I’ve said plenty about HP’s serial acquisitions in the past, but Alphaville did a great job parsing numbers for the latest big-time move: Autonomy. You’d think the $11 billion buyout would pack some punch, but here’s what Alphaville has to say about the numbers:
“If we assume core revenue at HP’s software business has been flat since Q3 (which is a charitable assumption), Autonomy has provided an extra $134m dollars to the division in the first quarter of 2012. Year on year, that would suggest its sales were down 40 per cent.
Spin forward to the latest quarter, repeat the process and Autonomy appears to have flat-lined from Q1 with sales down 45 per cent from last year. That’s not good. At the current run rate, HP’s acquisition price was around 20 times annual revenues.
So what happened? HP puts the blame on Autonomy’s small-time execution. The Autonomites blame a clash against HP’s culture, which one particularly excitable code monkey compared to “being water-boarded.”
Not a good sign, but not really a surprise considering the previous disastrous acquisitions at HP. For more, check out the whole Alphaville article, “Autonomy: a postscript.”
Enterprise? Not Mobile?
I got a great email from a reader yesterday contrasting HP with Lenovo (PINK:LNVGY), a $9 billion tech company based in Hong Kong. It traditionally had been a PC maker, but thanks to a focus on tablets/mobile and red-hot sales in China, profit jumped 59% in this week’s earnings report and outpaced growth trends industry-wide.
To be clear, PCs still are crucial to Lenovo, and there are serious concerns about whether it can diversify into the fast-growing tablet and smartphone markets fast enough … but at least the company is trying. Investors are liking what they see so far, too, as shares of Lenovo are up 29% so far this year and 80% in the past five years.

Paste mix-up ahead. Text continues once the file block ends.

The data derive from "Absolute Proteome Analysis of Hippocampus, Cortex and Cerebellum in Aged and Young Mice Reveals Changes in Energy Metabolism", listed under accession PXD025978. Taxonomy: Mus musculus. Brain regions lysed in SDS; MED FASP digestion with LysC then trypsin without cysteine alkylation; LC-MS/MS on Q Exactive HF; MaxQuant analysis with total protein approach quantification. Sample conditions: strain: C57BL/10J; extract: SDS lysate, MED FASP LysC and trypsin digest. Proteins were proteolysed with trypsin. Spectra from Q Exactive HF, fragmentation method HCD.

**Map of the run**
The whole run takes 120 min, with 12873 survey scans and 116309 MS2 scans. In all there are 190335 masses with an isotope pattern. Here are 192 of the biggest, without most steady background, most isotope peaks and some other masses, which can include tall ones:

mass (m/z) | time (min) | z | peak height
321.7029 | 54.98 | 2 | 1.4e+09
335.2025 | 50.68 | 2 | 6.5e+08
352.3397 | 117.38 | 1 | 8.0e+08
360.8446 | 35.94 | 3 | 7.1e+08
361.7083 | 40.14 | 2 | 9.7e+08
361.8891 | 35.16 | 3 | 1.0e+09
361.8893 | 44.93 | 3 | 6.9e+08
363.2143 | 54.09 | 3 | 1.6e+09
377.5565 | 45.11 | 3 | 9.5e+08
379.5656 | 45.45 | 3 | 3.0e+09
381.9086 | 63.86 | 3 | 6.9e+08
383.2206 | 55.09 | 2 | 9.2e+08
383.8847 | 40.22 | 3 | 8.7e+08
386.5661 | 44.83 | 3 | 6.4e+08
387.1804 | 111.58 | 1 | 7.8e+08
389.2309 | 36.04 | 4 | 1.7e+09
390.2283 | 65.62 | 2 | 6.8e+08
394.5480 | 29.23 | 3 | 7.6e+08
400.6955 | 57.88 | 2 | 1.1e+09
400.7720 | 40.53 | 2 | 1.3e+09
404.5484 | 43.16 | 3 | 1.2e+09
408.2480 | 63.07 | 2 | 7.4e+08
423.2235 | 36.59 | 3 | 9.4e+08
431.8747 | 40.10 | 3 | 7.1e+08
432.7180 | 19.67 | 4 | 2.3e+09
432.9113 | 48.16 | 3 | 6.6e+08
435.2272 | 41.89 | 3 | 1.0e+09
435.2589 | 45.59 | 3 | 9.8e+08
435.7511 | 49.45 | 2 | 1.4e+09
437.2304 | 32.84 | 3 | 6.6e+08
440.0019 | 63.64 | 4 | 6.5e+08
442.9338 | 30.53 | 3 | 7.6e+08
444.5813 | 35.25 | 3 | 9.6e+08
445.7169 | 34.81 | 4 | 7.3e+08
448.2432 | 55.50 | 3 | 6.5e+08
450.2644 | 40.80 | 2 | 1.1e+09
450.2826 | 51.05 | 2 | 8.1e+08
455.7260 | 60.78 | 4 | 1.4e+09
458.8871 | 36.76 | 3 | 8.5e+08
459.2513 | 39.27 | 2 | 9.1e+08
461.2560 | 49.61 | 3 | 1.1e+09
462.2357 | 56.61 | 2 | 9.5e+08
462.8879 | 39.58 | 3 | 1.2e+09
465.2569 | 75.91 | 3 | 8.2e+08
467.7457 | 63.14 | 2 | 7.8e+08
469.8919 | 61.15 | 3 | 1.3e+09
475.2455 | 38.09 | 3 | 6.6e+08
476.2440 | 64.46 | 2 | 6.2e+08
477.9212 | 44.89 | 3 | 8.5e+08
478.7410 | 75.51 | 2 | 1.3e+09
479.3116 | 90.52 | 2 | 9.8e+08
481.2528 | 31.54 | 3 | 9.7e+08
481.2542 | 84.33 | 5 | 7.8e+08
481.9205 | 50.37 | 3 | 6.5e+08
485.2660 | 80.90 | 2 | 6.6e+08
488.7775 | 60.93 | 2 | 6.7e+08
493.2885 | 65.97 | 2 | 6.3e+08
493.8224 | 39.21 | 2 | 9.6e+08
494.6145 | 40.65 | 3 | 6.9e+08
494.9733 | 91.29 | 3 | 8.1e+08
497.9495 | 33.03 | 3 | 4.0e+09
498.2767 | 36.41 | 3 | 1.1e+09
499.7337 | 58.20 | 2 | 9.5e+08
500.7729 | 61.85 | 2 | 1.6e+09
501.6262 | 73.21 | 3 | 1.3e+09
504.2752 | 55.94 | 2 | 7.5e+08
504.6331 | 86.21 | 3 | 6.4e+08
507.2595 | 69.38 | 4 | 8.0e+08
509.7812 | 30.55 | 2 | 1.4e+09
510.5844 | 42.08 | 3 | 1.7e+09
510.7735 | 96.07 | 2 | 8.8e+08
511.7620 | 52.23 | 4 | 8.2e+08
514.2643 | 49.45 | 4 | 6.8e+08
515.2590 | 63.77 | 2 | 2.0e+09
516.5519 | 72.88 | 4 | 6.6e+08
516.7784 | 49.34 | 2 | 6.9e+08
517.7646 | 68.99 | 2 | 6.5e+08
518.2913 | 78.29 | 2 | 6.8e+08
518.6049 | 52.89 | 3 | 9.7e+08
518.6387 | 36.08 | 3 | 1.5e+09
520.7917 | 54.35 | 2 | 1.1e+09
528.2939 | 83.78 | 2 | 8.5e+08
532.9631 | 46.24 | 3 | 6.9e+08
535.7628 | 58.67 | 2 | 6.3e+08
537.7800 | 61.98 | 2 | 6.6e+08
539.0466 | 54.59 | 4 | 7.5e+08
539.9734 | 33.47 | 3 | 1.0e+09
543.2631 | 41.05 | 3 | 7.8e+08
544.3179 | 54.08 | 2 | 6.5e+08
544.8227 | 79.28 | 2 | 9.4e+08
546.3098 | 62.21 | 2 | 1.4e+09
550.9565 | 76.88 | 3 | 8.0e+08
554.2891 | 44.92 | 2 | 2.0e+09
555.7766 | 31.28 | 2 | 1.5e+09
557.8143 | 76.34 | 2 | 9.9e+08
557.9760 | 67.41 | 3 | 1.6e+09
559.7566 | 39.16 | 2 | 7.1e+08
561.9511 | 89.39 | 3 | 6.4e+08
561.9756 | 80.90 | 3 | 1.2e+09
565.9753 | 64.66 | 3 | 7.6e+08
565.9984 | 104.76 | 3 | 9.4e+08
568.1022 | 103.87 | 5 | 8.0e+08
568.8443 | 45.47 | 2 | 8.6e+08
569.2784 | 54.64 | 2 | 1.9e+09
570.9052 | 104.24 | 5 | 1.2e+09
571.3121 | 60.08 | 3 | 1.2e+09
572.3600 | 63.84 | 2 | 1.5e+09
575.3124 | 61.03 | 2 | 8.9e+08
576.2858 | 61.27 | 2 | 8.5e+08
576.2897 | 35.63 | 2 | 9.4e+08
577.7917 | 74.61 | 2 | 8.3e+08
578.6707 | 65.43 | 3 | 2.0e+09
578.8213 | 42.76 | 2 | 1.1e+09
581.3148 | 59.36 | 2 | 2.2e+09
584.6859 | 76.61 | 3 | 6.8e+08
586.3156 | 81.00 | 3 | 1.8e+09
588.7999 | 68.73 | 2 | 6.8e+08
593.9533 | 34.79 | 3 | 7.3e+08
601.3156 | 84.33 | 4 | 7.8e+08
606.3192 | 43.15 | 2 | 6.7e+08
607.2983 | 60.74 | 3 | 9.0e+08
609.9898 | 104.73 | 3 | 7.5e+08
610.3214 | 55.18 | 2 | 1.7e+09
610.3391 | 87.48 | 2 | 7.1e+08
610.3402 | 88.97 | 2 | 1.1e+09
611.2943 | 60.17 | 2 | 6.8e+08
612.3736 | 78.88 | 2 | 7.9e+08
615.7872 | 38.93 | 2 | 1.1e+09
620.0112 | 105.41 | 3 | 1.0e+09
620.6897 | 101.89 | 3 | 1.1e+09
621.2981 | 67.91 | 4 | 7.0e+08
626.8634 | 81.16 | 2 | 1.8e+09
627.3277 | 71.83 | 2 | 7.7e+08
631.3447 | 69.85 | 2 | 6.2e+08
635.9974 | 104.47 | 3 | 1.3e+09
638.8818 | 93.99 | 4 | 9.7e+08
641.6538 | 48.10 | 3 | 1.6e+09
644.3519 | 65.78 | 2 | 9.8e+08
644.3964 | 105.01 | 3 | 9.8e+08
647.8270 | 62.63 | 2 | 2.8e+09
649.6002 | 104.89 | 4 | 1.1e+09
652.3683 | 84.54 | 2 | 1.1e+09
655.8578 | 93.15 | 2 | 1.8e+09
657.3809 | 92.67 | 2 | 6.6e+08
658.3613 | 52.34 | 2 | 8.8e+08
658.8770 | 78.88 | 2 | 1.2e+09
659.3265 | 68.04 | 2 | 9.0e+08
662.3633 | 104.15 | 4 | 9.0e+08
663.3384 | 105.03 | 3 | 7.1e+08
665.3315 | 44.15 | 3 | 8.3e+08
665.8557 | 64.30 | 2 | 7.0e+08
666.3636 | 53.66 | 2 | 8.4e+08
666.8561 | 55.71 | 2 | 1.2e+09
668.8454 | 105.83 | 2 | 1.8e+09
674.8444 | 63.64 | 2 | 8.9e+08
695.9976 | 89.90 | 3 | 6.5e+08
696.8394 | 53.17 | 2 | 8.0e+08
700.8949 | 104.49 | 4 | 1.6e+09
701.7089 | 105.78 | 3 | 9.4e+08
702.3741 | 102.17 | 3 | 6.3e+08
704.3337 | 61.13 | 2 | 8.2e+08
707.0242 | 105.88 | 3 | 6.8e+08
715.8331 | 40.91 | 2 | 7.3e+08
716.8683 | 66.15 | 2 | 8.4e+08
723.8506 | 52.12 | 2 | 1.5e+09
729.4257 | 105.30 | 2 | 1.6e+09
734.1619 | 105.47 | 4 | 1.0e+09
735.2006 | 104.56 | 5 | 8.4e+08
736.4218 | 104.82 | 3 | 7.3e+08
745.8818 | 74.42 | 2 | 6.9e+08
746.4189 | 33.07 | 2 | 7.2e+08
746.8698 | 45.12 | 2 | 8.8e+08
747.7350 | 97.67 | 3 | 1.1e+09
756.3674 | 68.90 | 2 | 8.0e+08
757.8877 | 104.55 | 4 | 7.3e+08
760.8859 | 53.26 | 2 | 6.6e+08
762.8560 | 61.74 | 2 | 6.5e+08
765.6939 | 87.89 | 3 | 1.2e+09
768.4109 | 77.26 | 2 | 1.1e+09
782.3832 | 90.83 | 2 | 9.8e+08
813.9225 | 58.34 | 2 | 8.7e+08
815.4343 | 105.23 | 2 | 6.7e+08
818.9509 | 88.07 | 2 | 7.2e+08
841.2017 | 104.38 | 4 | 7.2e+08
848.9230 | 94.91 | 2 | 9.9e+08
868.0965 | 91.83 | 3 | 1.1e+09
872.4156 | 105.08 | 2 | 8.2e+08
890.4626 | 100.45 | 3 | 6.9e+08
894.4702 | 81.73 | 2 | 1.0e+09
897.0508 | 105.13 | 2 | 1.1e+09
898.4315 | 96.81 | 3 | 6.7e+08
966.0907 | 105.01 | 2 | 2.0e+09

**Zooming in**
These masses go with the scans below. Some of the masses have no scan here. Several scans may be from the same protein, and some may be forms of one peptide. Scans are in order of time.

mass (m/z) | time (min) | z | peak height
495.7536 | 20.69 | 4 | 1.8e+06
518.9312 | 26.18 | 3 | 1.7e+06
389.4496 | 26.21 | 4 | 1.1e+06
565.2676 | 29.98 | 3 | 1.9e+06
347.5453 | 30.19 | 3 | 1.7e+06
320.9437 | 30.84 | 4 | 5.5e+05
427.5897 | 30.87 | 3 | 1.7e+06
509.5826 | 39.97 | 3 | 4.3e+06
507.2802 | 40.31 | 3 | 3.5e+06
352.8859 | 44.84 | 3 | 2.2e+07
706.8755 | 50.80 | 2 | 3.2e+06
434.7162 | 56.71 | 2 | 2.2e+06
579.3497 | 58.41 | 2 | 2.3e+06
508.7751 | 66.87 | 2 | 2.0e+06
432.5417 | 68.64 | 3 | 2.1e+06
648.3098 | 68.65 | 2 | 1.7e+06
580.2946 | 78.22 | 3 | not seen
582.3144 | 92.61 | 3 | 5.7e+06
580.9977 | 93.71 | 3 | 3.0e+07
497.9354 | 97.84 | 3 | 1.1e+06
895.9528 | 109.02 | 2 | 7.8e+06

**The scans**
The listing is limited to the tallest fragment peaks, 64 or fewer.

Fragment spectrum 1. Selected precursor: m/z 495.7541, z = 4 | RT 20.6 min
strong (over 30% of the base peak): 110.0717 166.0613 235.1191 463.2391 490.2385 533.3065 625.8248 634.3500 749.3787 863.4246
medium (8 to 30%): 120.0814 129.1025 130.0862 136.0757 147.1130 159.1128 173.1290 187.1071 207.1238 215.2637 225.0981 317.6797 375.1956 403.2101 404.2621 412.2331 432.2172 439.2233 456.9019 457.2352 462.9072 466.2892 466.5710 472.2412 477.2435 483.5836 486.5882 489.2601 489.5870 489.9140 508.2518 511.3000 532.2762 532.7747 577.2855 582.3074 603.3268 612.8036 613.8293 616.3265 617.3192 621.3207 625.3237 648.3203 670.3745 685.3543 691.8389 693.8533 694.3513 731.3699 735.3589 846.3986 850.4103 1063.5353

But rather than follow this model and the industry-wide forecast that mobile is the way of the future, HP is trying to emulate the moves of IBM (NYSE:IBM) 10 years ago when it recast itself into an enterprise and corporate IT business.
I suppose that could work if it worked for IBM … but come on, enterprise tech is mighty crowded right now, and businesses aren’t exactly spending like gangbusters. It’s a big leap to assume that HP will be a leader in cloud technology, squeeze out entrenched rivals and be there in time for a rebound in corporate spending.
But I suppose any bullish call on HP is a big leap, so why not?
Jeff Reeves is the editor of InvestorPlace.com and the author of “The Frugal Investor’s Guide to Finding Great Stocks.” Write him at editor@investorplace??.com or follow him on Twitter via @JeffReevesIP. As of this writing, Jeff Reeves did not own a position in any of the aforementioned securities.